• What is a bank reconciliation

What is a bank reconciliation

What is a bank reconciliation
Last Edited: 25/Mar/2019

A bank reconciliation is a check that is carried out to ensure the bank statements entries are captured accurately within the business bookkeeping ledgers.

By carrying out regular reconciliations you can identify any duplications, omissions or other errors in your records and therefore amend accordingly. These should be carried out at least on a monthly basis so that these errors can be quickly be identified and rectified before any management reliance is placed upon the overall figures.

For businesses that operate multiple bank accounts, separate reconciliations should be prepared for each account so it is recommended that bookkeeping records are kept in such a way that totals for each account can easily be identified.

With the gradual switch from cheques to electronic payment methods, bank reconciliations are becoming increasingly easy to carry out as the “clearing” process becomes less and less relevant.

Bank reconciliations can be laid out in different ways depending on your own preference but the principles are still the same. Here are a couple of examples:

Example 1 – business that only has electronic payments

Example 2 - business that has both electronic and cheque payments

What if you have a difference on your reconciliation?

It can be frustrating if you have a difference, particularly if there is a high volume of transactions, but here are the main things to check:

  • Have you correctly identified all the uncleared deposits and payments?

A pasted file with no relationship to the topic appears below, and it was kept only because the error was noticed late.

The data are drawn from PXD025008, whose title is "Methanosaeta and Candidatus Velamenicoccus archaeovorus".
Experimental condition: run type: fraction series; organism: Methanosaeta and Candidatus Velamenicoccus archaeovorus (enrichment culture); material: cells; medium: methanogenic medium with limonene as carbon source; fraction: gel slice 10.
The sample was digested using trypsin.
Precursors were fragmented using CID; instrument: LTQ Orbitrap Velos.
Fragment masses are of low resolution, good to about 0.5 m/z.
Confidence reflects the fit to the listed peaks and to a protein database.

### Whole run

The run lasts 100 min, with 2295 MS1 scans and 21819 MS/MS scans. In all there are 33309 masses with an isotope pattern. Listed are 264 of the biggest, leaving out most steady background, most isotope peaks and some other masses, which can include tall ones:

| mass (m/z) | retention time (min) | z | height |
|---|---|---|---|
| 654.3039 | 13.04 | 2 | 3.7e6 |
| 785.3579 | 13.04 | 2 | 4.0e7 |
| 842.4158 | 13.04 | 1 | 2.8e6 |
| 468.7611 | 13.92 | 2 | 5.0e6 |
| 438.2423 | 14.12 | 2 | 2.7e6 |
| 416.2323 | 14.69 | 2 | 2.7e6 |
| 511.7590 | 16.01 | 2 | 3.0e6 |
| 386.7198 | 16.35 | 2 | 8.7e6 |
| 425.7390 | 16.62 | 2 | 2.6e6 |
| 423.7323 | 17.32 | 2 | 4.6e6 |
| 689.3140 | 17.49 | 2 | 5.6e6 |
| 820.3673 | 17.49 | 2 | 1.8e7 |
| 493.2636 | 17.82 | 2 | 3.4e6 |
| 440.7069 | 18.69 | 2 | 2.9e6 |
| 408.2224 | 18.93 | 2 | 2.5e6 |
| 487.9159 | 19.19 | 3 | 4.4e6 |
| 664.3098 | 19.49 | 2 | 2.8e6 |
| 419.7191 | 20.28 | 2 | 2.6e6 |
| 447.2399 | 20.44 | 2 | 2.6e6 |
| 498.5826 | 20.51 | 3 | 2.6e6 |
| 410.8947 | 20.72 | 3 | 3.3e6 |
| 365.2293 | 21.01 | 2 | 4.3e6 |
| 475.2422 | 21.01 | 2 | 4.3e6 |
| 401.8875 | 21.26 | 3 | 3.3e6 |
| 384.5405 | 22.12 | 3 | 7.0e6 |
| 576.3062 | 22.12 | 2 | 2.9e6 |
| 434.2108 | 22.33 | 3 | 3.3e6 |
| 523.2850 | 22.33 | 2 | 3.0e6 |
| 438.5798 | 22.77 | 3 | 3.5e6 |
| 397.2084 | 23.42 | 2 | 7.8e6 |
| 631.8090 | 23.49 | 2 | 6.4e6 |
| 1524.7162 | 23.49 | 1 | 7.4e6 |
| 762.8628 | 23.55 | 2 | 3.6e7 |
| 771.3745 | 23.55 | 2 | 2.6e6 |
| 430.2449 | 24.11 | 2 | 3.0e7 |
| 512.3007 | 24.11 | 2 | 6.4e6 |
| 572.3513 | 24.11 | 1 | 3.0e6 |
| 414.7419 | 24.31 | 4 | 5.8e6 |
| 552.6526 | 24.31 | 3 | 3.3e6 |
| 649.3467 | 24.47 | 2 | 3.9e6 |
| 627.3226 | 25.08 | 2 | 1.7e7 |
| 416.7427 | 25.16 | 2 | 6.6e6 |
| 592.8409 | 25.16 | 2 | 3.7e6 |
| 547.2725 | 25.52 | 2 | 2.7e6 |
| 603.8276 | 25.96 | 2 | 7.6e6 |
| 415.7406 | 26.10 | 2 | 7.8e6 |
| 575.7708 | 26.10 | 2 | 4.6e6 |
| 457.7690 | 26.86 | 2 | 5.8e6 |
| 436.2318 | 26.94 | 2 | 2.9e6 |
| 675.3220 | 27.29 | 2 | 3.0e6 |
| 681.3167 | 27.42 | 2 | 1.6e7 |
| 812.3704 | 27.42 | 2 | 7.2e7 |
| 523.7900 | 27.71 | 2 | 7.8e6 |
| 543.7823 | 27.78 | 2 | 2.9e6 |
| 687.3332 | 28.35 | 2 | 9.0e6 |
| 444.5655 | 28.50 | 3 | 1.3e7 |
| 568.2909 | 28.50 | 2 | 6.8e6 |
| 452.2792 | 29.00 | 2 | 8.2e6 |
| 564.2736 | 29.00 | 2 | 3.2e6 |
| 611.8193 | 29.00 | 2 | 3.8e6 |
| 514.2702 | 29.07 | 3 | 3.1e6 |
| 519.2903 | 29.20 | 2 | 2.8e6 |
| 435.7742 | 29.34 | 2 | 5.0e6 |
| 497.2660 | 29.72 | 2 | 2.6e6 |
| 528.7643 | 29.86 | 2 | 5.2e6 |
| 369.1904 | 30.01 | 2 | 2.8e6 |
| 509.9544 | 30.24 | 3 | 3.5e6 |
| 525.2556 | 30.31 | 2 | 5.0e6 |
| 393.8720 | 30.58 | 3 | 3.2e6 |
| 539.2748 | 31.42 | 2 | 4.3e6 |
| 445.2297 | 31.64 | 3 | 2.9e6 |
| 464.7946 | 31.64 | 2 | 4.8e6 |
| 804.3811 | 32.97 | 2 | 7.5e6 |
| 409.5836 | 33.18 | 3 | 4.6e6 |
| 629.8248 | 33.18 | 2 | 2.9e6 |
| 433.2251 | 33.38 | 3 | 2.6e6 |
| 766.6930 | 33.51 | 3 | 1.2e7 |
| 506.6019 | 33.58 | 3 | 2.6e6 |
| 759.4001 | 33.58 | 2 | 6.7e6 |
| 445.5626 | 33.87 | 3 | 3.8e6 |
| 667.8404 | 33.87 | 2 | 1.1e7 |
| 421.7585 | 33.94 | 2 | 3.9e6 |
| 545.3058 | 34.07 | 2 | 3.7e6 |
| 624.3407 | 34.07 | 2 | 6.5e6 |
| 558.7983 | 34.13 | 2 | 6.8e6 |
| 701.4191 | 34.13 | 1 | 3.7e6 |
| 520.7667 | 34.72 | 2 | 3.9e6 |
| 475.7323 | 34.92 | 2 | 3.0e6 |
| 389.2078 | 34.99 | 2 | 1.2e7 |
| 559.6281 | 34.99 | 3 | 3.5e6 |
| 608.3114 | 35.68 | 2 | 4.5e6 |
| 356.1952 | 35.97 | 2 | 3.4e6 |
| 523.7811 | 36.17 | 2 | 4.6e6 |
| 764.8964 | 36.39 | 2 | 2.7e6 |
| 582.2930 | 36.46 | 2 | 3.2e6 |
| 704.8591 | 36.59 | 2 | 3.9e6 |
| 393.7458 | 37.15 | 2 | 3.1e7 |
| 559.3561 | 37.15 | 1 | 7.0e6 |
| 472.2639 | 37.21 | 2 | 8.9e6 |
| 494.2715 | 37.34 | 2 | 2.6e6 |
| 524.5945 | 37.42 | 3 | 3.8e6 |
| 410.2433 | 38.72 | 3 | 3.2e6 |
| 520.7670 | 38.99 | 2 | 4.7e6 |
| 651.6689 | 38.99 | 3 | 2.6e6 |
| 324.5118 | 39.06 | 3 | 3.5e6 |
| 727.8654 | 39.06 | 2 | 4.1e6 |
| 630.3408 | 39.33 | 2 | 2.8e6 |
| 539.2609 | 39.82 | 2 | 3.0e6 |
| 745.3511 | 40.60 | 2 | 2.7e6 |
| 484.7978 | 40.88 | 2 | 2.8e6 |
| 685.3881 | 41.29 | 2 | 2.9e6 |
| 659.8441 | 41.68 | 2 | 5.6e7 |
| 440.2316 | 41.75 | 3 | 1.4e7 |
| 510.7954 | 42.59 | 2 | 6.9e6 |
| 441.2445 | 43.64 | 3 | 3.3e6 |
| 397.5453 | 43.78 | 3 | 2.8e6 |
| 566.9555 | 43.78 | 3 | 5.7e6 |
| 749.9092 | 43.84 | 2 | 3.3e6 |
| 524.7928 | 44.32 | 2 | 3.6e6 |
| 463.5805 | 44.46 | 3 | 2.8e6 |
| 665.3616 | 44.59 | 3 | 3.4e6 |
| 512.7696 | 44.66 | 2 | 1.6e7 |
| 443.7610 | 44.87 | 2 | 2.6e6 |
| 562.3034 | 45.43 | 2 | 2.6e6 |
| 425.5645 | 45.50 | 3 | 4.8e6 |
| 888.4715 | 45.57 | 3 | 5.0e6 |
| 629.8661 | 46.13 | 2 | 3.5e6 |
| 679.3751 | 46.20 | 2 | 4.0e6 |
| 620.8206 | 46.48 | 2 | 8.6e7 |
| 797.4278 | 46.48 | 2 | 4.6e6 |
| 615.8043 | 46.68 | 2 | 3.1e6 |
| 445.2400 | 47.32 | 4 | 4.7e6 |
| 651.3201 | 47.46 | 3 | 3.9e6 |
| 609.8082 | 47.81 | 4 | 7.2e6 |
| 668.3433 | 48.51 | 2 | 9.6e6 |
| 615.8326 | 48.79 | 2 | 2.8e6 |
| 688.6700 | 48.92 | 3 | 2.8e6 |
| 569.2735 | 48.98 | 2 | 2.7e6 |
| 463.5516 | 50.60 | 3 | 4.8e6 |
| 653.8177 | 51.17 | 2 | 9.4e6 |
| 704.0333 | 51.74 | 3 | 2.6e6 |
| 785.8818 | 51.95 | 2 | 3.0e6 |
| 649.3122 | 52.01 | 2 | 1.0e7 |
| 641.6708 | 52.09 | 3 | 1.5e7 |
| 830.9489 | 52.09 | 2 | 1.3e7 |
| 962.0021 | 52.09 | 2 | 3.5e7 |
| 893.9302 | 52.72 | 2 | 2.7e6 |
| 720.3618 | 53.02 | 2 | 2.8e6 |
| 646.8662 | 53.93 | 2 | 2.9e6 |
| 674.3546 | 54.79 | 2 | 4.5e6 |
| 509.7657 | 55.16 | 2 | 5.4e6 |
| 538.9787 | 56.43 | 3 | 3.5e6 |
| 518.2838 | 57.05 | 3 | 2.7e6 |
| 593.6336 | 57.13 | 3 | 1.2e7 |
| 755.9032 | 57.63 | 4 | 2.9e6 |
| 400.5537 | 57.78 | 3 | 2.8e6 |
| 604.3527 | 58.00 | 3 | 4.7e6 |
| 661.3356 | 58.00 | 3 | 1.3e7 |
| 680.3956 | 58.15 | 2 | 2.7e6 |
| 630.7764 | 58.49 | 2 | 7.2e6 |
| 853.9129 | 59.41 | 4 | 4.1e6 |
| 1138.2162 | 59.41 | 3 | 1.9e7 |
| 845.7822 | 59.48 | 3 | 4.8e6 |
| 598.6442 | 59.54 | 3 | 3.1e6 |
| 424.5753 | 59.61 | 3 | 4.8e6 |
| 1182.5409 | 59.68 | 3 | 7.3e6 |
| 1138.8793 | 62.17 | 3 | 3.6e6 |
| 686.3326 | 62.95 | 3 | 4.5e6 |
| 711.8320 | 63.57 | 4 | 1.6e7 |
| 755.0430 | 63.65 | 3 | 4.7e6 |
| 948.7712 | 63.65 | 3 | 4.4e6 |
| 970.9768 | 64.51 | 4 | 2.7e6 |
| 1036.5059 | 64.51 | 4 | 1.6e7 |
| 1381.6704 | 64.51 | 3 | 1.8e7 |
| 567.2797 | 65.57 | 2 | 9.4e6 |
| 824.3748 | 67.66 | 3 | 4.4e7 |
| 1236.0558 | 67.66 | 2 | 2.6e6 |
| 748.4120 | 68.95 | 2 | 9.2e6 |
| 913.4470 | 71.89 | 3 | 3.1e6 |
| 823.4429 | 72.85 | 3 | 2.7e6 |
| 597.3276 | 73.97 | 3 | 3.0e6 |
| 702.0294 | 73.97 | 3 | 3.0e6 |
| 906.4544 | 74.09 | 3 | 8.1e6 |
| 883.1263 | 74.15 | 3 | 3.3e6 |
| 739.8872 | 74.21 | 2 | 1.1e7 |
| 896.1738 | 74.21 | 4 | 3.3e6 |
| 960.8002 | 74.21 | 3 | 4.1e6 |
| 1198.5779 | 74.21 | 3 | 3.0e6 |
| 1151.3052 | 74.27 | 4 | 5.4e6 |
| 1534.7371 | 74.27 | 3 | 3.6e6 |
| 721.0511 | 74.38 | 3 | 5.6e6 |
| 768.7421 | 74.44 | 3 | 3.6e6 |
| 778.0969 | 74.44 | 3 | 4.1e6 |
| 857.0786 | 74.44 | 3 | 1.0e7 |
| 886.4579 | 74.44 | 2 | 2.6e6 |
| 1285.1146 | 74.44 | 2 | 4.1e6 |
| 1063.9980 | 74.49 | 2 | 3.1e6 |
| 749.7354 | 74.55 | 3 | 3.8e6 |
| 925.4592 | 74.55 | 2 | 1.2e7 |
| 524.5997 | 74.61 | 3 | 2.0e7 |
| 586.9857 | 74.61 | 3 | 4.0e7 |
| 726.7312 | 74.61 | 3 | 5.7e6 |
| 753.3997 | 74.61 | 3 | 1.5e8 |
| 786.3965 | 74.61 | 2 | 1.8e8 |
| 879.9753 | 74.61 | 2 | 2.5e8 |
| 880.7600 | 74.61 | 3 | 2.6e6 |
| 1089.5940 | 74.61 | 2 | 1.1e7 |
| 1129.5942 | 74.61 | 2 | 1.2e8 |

• Have the previous reconciliations uncleared items now cleared the bank statement?
  • Have the totals been correctly added in the ledgers and entered on to the reconciliation?
  • Are there any transactions that you think have potentially been missed by glancing over the bank statements?

If you are happy with the above, then it will require a more in-depth look. Depending on the bookkeeping records and period you are trying to reconcile it can be easier break it down it to smaller reconciliations. For example, if you have a difference in your reconciliation for the year ending 31st December, try doing one just for January, then February, etc. This will at least isolate which month(s) you have any discrepancies in rather than matching off each individual item for the whole year.

Once you have identified which months don’t agree, you can then look at a more transactional level by manually matching off one bank statement line against one ledger entry. Anything that isn’t matched at the end should represent your difference and will allow you to make the necessary adjustments.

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